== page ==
For this reason, it is important to limit the size of the file allocation table to a reasonably-sized number. In fact, in most cases it is a matter of finding a balance between cluster size and FAT size. A good illustration of this is the cluster size selections made by FAT32 itself. Since FAT32 can handle around 268 million maximum clusters, the 4 kiB cluster size is technically able to support a disk volume 1 TiB (1,024 GiB) in size. The little problem here is that the FAT size would be astronomical--over 1 GB! (268 million times 4 bytes per entry).

For this reason, FAT32 only uses 4 kiB clusters for volumes up to 8 GiB in size, and then quickly "upshifts" to larger clusters, as this table shows:

Cluster Size

"Minimum" Partition Size (GiB)

"Maximum" Partition Size (GiB)

4 kiB

0.5

8

8 kiB

8

16

16 kiB

16

32

32 kiB

32

!?

Note: I am not really sure what the maximum partition size is for a FAT32 partition. :^) I have heard various different numbers, but nobody seems to be able to produce an authoritative answer. "Officially" it is 2,048 GiB (2 TiB), but there are likely to be other limiting factors...

As you can see, despite the claims that FAT32 would solve large cluster problems for a long time, it really hasn't. As soon as you hit 32 GiB partitions, you are back to the dreaded 32 kiB clusters we all knew and hated in FAT16. Obviously 32 GiB is a lot better than having this happen at 1 GiB, of course, but still, FAT32 is more of a temporary work-around than a permanent solution. When FAT32 was first introduced, many people said "Yeah, but 32 GiB is huge. I'll probably never have a disk that large and if I do, I won't care about a little wasted disk space!" In fact, it took less than five years for hard disk makers to move from selling 1 to 2 GB hard disks, to selling ones 32 GB in size or more! And those same people are finding they do care about the wasted disk space, though perhaps less than they did when they only had 1 GB. :^)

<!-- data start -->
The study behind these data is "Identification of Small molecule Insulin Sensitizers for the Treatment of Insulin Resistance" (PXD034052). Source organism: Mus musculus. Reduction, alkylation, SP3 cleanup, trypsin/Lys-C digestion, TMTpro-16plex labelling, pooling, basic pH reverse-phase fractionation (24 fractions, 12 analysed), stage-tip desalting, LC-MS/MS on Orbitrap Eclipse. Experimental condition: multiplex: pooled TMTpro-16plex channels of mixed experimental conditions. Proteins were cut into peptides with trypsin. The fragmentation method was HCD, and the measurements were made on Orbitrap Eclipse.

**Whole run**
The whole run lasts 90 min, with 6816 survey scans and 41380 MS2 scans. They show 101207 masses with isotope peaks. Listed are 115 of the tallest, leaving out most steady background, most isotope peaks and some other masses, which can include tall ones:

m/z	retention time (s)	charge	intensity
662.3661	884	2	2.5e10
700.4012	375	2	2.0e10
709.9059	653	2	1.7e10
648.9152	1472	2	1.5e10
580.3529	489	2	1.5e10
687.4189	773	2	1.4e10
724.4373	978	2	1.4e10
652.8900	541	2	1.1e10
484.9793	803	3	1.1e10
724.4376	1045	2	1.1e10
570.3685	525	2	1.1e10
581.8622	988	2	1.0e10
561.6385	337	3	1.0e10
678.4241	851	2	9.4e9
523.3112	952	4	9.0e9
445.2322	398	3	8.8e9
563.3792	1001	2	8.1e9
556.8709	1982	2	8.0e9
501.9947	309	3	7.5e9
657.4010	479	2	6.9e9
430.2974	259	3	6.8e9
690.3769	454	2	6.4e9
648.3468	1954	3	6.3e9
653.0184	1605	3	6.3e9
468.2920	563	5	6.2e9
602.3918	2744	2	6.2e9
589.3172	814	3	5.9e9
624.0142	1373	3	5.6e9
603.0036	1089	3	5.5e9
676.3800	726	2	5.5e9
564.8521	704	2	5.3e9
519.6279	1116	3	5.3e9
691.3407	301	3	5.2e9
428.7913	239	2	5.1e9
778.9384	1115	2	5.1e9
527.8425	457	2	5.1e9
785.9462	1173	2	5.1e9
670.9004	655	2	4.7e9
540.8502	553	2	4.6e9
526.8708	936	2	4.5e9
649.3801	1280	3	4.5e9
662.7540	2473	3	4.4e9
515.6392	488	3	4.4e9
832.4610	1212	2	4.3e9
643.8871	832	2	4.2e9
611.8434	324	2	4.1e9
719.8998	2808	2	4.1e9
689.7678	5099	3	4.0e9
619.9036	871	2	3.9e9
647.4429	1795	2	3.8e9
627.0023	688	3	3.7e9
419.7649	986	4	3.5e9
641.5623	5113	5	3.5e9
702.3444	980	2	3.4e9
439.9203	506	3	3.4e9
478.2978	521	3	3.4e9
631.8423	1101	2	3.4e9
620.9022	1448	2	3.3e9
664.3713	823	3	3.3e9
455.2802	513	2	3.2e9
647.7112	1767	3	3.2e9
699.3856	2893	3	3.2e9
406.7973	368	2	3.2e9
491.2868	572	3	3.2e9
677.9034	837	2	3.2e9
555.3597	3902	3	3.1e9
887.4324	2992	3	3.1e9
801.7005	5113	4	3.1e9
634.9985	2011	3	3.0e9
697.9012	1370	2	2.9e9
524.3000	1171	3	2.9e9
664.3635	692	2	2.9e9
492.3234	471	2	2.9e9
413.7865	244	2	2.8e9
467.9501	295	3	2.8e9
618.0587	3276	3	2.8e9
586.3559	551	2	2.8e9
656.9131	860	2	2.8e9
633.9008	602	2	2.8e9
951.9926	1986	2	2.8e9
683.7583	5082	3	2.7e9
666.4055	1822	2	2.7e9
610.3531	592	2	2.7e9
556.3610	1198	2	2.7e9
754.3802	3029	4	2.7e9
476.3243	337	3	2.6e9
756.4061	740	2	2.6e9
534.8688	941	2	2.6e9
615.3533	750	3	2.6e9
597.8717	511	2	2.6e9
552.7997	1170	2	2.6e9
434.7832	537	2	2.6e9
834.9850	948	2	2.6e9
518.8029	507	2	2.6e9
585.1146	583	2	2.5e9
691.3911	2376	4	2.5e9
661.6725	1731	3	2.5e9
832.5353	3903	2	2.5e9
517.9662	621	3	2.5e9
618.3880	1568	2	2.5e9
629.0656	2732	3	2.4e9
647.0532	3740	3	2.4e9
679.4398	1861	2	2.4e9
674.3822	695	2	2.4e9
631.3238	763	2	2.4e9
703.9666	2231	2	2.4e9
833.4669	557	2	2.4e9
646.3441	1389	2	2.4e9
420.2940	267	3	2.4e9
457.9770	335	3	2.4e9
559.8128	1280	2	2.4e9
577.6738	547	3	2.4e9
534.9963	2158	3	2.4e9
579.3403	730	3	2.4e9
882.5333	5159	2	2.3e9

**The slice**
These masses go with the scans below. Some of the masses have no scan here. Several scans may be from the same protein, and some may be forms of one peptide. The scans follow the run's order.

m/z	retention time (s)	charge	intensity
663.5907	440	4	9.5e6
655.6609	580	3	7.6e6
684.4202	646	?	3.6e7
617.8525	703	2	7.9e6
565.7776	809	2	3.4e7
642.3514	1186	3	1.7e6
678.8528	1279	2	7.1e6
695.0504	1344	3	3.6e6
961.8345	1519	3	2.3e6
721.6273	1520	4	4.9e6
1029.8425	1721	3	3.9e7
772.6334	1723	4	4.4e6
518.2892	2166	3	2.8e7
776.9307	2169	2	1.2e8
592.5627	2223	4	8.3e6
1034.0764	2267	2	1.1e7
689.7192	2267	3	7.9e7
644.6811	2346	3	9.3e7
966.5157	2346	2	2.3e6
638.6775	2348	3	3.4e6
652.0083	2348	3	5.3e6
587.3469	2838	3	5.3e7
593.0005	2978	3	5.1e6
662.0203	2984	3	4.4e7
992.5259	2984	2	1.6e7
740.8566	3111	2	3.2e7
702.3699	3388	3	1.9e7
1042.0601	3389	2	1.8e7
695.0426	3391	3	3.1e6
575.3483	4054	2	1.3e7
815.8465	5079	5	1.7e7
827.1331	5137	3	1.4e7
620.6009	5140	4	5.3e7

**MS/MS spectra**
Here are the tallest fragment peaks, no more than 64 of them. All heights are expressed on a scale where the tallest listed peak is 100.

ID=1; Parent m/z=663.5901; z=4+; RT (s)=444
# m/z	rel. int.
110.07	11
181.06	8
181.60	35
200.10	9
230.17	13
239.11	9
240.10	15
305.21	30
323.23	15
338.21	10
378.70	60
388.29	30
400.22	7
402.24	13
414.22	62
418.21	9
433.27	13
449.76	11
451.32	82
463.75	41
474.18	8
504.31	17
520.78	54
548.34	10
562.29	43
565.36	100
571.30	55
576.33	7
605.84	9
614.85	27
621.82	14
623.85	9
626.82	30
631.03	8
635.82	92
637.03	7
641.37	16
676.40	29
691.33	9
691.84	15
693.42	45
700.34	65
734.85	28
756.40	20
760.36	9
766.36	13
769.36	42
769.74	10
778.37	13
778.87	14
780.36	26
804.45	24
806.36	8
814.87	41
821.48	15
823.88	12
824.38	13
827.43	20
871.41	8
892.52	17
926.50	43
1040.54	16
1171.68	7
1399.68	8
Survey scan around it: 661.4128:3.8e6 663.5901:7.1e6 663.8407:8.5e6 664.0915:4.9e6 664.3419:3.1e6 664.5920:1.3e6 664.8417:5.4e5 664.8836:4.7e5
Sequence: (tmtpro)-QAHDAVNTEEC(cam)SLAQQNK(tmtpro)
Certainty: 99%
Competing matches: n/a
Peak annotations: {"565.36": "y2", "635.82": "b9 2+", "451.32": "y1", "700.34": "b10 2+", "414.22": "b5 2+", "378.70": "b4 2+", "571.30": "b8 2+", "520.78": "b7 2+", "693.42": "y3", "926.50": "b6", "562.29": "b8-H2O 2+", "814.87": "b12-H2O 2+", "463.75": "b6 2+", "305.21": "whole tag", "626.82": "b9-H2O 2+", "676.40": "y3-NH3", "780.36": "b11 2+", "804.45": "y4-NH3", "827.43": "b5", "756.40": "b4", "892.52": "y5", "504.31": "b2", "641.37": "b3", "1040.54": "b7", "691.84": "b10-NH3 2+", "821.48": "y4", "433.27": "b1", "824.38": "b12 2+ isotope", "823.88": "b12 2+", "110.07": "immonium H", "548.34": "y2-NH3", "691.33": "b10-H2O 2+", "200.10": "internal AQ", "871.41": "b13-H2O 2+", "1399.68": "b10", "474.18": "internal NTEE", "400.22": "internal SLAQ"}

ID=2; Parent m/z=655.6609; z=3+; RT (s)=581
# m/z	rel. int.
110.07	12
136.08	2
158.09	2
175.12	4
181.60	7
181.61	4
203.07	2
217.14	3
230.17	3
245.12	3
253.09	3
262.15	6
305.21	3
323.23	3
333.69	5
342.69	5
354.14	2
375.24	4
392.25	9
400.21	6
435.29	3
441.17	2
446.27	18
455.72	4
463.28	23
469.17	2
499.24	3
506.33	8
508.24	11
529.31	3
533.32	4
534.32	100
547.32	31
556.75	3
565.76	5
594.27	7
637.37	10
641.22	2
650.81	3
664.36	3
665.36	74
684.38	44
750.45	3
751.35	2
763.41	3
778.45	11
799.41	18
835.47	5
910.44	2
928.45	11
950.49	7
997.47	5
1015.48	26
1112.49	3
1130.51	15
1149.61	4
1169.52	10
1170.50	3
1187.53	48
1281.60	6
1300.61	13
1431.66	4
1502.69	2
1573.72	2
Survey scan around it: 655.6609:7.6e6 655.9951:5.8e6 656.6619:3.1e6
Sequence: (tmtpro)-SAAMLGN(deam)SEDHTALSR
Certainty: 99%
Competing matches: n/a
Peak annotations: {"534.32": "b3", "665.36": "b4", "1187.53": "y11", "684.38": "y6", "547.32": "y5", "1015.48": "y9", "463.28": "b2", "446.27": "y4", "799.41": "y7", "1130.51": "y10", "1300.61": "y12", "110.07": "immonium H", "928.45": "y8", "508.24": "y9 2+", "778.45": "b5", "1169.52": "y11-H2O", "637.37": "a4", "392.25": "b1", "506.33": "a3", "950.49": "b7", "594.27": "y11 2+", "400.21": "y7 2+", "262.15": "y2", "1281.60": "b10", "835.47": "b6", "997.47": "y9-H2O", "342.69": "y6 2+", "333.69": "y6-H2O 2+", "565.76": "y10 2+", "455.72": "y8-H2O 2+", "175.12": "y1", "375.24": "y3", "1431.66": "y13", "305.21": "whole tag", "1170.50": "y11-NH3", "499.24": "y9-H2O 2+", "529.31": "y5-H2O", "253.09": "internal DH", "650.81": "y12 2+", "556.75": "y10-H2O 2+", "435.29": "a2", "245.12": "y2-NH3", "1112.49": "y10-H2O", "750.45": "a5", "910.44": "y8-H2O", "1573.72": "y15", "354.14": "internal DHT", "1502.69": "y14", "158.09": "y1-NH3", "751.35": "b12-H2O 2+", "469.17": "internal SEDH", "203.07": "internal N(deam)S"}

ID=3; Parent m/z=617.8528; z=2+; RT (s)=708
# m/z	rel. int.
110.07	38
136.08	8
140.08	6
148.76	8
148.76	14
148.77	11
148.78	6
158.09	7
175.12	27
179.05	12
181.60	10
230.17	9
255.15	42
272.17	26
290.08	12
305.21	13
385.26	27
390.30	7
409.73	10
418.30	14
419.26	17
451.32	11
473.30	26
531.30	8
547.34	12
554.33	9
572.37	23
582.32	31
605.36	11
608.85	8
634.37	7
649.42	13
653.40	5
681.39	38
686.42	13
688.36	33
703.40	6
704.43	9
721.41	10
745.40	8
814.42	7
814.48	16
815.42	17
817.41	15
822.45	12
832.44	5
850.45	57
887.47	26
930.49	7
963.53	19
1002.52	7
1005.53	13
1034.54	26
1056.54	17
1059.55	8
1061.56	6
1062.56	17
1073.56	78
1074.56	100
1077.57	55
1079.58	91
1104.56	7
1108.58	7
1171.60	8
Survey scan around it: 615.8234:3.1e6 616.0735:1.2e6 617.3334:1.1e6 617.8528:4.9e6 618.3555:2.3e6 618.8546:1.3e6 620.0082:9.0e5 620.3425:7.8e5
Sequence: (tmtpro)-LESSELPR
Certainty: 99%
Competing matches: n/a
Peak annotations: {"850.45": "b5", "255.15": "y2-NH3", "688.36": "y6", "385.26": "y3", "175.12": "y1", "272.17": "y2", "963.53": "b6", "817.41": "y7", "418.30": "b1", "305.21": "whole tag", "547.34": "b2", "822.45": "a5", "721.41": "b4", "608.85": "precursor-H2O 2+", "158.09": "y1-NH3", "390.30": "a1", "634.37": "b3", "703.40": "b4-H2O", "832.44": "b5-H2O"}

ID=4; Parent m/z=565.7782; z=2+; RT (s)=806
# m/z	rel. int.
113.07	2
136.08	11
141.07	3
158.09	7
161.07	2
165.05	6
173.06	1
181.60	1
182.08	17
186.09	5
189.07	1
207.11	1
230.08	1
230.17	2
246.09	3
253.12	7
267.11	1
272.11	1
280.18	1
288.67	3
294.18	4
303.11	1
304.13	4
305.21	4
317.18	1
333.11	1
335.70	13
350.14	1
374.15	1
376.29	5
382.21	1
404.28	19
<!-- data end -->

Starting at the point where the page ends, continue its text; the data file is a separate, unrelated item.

The table below is a little exercise I did for fun, to show the size of the FAT (in MiB) as the partition size increases, for various cluster sizes. You can see why FAT32 doesn't stick with 4 kiB clusters for very long--if it did, you'd need enormous amounts of memory just to hold the table. (A 60 GB partition, if formatted with 4 kiB clusters, would result in a FAT that is 64 MiB in size, which is about as much as the entire system memory in many newer PCs.) The entries in bold show what FAT32 will choose for a partition of the given size; by going up in cluster size Microsoft keeps the size of the FAT to no more than about 8 MiB through partitions of size 64 GiB:

Partition Size

4 kiB Clusters

8 kiB Clusters

16 kiB Clusters

32 kiB Clusters

8 GiB

8 MiB

4 MiB

2 MiB

1 MiB

16 GiB

16 MiB

8 MiB

4 MiB

2 MiB

32 GiB

32 MiB

16 MiB

8 MiB

4 MiB

64 GiB

64 MiB

32 MiB

16 MiB

8 MiB

2 TiB
(2,048 GiB)

--

1,024 MiB

512 MiB

256 MiB

The last entry, 2 terabytes, is for fun, to show how laughable I find it when people go on about 2 TiB hard disks "being supported by FAT32". Technically they are, I guess, if you want to deal with a FAT that is 256 MiB in size and go back to having 40% of your disk wasted by slack. We had better hope our system memory goes up by a factor of 1,000 before our hard disks do again. We also better hope that no other little "surprises" show up as disks get larger: several did pop up when the 64 GiB barrier was reached, such as difficulties with the FDISK program.

Really, what this page shows is that the FAT file system is stretched beyond its limits even with FAT32. To get both good performance and disk space efficiency for very large volumes requires a clean break with the past and the use of a high performance file system like NTFS. I should make clear that I am not recommending against the use of FAT32 on Windows 9x/ME systems. With modern drives of 50 to 100 GB, FAT16 is just too impractical, with its 2 GiB partition limit. At the same time, I want to make sure that people realize that FAT32 has its own limitations. It is really more of a kludge than a permanent solution to the problems of large partitions and cluster-based file allocation.

Next: Using Partitioning with Hard Disks Over 2 GB